She told the New York Times: “The Americans, as far as I can see, use European Medicines Agency-approved vaccines. This will enable free movement and travel to the European Union.

“Because one thing is clear: all 27 member states will accept, unconditionally, all those who are vaccinated with vaccines that are approved by EMA.”

She said the travel situation would still depend “on the epidemiological situation, but the situation is improving in the United States, as it is, hopefully, also improving in the European Union”.

Most powerful passports in the world mapped – how strong is the British passport?

The Henley Passport Index found Japan’s passport offers its citizens the most freedom around the world. The number one spot has been held onto by the Asian country since 2018, using exclusive data from the International Air Transport Association (IATA). Japanese passport holders are theoretically able to access a record 193 destinations around the world visa-free.
These results contrast greatly to Afghanistan which came right at the bottom of the list.

An Afghan passport only gives access to 26 destinations.

These results indicate that the gap in travel freedom is now at its largest since the index began in 2006.

Other countries of note in the index were China and the United Arab Emirates (UAE).


China has risen by 22 places in the ranking since 2011, from 90th position with a visa-free/visa-on-arrival score of just 40 to 68th position with a score of 77.

Similarly, in 2011, the UAE was ranked 65th with a visa-free/visa-on-arrival score of 67.

However today, thanks to the Emirates’ ongoing efforts to strengthen diplomatic ties with countries across the globe, it is ranked 15th with a score of 174.

The Index is the original ranking of all the world’s passports according to the number of destinations their holders can access without a prior visa.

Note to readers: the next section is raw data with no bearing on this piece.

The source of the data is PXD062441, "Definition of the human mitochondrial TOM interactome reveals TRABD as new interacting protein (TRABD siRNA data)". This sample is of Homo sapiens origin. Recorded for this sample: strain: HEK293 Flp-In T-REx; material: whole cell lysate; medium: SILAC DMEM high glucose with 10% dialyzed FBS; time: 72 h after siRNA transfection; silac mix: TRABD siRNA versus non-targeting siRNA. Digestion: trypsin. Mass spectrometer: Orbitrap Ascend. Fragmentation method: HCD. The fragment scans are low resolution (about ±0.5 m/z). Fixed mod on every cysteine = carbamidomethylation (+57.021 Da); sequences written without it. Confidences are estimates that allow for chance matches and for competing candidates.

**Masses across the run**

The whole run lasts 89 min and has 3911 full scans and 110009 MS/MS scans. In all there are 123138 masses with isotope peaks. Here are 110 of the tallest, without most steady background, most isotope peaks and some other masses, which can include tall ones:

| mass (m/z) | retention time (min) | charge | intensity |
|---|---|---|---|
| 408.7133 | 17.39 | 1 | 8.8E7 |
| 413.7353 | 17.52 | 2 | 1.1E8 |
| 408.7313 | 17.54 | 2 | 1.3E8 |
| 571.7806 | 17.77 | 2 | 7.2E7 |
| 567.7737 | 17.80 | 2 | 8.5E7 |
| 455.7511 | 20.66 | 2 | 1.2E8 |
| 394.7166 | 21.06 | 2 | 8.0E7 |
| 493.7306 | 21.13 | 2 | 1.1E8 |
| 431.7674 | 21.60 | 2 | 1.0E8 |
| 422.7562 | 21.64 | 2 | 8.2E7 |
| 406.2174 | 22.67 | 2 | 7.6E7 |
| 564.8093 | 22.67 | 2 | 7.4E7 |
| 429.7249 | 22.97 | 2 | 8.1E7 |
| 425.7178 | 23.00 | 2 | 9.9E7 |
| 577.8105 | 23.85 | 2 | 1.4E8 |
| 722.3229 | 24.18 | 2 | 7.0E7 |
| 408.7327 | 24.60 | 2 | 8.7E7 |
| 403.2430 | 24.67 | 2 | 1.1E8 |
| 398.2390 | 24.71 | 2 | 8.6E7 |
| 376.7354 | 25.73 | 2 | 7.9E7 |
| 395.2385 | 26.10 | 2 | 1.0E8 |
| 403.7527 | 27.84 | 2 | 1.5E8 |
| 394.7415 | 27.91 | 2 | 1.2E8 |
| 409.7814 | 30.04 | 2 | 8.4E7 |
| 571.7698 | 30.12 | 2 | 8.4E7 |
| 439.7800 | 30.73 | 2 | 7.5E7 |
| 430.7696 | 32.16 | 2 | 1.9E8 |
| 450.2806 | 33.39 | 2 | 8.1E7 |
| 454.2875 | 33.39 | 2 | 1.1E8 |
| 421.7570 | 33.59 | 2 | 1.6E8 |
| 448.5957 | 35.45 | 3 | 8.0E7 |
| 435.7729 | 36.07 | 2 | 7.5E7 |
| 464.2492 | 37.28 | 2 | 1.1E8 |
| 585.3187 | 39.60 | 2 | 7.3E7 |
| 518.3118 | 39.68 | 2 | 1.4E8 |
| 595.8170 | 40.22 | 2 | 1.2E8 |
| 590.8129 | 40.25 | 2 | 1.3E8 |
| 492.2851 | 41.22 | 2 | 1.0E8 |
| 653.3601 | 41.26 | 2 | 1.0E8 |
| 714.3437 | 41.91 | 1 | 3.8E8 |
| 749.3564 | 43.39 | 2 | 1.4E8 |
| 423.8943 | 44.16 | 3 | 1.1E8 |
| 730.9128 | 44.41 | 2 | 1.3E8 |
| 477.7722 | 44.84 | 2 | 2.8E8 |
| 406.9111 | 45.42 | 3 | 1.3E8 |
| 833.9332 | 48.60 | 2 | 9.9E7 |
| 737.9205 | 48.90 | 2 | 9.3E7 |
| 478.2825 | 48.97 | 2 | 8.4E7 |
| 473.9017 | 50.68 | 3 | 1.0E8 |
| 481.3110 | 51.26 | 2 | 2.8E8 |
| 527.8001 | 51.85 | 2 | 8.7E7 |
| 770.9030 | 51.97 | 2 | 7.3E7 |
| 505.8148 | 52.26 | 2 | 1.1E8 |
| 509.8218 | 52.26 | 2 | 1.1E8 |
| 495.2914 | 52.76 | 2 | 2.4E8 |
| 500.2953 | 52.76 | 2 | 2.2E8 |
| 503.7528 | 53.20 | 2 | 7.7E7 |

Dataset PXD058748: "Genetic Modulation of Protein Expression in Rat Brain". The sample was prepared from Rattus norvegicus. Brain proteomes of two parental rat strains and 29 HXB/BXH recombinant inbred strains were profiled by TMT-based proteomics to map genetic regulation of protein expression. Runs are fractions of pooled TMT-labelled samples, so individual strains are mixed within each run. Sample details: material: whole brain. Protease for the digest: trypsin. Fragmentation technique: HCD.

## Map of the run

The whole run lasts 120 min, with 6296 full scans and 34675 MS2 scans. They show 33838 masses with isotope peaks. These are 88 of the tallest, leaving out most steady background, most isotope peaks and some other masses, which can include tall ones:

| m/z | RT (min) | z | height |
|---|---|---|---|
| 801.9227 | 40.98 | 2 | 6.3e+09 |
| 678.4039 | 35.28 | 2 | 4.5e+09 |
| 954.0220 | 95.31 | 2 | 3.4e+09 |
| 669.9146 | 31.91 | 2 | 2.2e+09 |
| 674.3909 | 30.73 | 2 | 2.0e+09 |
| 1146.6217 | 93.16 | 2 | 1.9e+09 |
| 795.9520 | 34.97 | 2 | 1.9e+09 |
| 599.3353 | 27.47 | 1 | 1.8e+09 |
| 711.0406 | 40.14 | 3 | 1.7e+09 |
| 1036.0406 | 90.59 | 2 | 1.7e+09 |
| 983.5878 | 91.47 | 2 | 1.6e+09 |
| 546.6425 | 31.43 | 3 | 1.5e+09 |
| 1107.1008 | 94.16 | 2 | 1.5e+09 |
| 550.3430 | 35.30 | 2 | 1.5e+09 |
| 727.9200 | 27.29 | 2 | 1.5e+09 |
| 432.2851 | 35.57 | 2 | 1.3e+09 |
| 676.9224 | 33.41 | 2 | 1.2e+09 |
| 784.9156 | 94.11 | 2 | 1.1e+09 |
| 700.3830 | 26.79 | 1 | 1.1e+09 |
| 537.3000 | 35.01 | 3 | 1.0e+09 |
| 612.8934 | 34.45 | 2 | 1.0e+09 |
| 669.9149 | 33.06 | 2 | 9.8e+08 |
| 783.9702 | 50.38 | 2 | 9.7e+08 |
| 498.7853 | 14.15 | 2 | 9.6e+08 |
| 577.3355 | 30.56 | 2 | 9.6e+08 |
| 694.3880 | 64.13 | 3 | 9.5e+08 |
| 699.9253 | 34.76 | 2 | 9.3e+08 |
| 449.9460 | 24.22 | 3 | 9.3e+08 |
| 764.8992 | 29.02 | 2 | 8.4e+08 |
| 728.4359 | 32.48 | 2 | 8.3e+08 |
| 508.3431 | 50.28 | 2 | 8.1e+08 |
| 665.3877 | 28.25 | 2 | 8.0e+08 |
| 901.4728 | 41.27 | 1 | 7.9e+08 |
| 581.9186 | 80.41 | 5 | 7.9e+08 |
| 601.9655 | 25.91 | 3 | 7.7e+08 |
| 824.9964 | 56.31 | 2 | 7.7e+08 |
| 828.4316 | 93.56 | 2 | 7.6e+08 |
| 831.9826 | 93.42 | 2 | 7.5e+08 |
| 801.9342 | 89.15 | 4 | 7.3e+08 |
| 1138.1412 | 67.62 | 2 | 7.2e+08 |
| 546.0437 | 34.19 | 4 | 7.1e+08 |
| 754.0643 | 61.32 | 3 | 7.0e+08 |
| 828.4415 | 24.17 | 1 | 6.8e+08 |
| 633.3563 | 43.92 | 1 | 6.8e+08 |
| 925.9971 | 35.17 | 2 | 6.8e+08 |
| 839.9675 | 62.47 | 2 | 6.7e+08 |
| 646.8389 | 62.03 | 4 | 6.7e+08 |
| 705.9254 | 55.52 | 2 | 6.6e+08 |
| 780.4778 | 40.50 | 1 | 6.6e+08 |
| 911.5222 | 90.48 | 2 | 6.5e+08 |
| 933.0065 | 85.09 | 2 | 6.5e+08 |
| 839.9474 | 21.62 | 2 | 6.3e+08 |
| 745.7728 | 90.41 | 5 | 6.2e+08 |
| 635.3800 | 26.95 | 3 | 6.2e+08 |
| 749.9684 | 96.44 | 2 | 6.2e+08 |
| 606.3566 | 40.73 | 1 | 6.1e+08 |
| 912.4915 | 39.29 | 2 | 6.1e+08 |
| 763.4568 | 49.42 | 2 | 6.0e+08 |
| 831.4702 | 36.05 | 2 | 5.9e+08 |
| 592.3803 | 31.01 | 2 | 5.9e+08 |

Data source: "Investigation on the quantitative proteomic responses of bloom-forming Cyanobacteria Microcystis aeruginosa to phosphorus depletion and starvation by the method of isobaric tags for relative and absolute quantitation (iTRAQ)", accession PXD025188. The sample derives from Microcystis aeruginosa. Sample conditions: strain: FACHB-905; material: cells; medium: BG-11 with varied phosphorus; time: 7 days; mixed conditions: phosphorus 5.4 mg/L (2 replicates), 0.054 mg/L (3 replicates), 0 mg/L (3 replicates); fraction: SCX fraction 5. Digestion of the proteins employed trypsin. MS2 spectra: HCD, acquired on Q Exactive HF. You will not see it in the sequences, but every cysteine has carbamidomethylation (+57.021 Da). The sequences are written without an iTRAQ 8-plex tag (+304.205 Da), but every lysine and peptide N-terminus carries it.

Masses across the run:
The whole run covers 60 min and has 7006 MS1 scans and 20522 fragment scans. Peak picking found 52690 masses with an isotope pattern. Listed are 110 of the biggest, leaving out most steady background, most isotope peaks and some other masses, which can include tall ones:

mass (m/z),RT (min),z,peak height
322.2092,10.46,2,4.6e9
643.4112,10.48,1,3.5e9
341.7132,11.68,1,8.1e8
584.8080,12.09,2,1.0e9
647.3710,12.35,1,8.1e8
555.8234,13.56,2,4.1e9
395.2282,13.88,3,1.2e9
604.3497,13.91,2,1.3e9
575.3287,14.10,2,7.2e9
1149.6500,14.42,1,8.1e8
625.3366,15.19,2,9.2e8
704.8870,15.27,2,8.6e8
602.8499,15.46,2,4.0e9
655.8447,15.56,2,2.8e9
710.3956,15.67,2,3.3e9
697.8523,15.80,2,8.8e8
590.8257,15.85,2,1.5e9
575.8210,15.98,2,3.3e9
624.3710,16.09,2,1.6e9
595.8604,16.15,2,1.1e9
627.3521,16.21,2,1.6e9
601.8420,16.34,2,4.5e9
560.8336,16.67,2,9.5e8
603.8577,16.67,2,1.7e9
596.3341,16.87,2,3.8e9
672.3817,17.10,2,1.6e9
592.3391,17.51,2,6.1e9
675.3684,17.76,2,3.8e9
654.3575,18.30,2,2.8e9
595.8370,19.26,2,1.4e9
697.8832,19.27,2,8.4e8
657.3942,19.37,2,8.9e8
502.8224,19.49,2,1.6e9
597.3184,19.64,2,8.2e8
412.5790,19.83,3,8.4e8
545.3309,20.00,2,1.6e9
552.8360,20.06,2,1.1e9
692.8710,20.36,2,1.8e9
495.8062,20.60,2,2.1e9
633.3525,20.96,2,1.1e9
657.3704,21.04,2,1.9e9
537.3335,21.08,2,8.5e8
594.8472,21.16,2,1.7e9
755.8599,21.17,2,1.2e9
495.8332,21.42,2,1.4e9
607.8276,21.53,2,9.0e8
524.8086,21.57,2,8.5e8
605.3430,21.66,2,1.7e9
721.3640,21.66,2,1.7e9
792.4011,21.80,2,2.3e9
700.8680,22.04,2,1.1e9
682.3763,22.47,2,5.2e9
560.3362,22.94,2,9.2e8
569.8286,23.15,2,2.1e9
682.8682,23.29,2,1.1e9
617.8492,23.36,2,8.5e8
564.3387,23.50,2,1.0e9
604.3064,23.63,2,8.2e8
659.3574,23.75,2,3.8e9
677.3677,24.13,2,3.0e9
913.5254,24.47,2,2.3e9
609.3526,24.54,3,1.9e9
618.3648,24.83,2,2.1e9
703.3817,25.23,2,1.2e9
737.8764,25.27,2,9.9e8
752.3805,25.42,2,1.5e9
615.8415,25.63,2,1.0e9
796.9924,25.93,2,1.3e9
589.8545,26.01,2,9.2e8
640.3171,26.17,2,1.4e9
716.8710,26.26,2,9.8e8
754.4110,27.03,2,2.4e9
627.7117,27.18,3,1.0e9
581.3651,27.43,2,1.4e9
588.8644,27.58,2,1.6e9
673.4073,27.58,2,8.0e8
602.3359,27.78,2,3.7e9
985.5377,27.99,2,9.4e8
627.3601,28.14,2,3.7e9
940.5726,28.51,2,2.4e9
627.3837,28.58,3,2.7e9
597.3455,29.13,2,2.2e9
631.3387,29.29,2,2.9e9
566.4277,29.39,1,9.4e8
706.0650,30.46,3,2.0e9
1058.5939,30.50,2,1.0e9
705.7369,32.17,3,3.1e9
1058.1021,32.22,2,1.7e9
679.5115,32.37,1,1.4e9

The latest findings provide exclusive insight into what post-pandemic travel freedom might look like as countries around the world selectively begin to open their borders to international visitors.

Commenting on the latest ranking, Dr Christian H. Kaelin, Chairman of Henley & Partners and the inventor of the passport index concept, says the past year has demonstrated that no government is infallible – even the world’s superpowers and wealthiest nations floundered – and many failed their citizens.

“While nobody expects a return to pre-pandemic mobility levels anytime soon, the outlook now is certainly more hopeful than it was even a few months ago,” Kaelin said.

“The latest Henley Passport Index ranking is a reminder that economic recovery and development are dependent on global mobility, including personal travel freedom, and that passport power should never be taken for granted.”

Most powerful passports 2021

Japan – 193

Singapore – 192

South Korea & Germany – 191

Italy, Finland, Spain & Luxembourg – 190

Denmark & Austria – 189

Sweden, France, Portugal, Netherlands & Ireland – 188

Switzerland, USA, UK, Belgium & New Zealand – 187

Norway, Greece, Malta & Czech Republic – 186

Canada & Australia – 185

Slovakia, Lithuania, Hungary & Poland – 183

This article originally appeared on Daily Express :: Travel Feed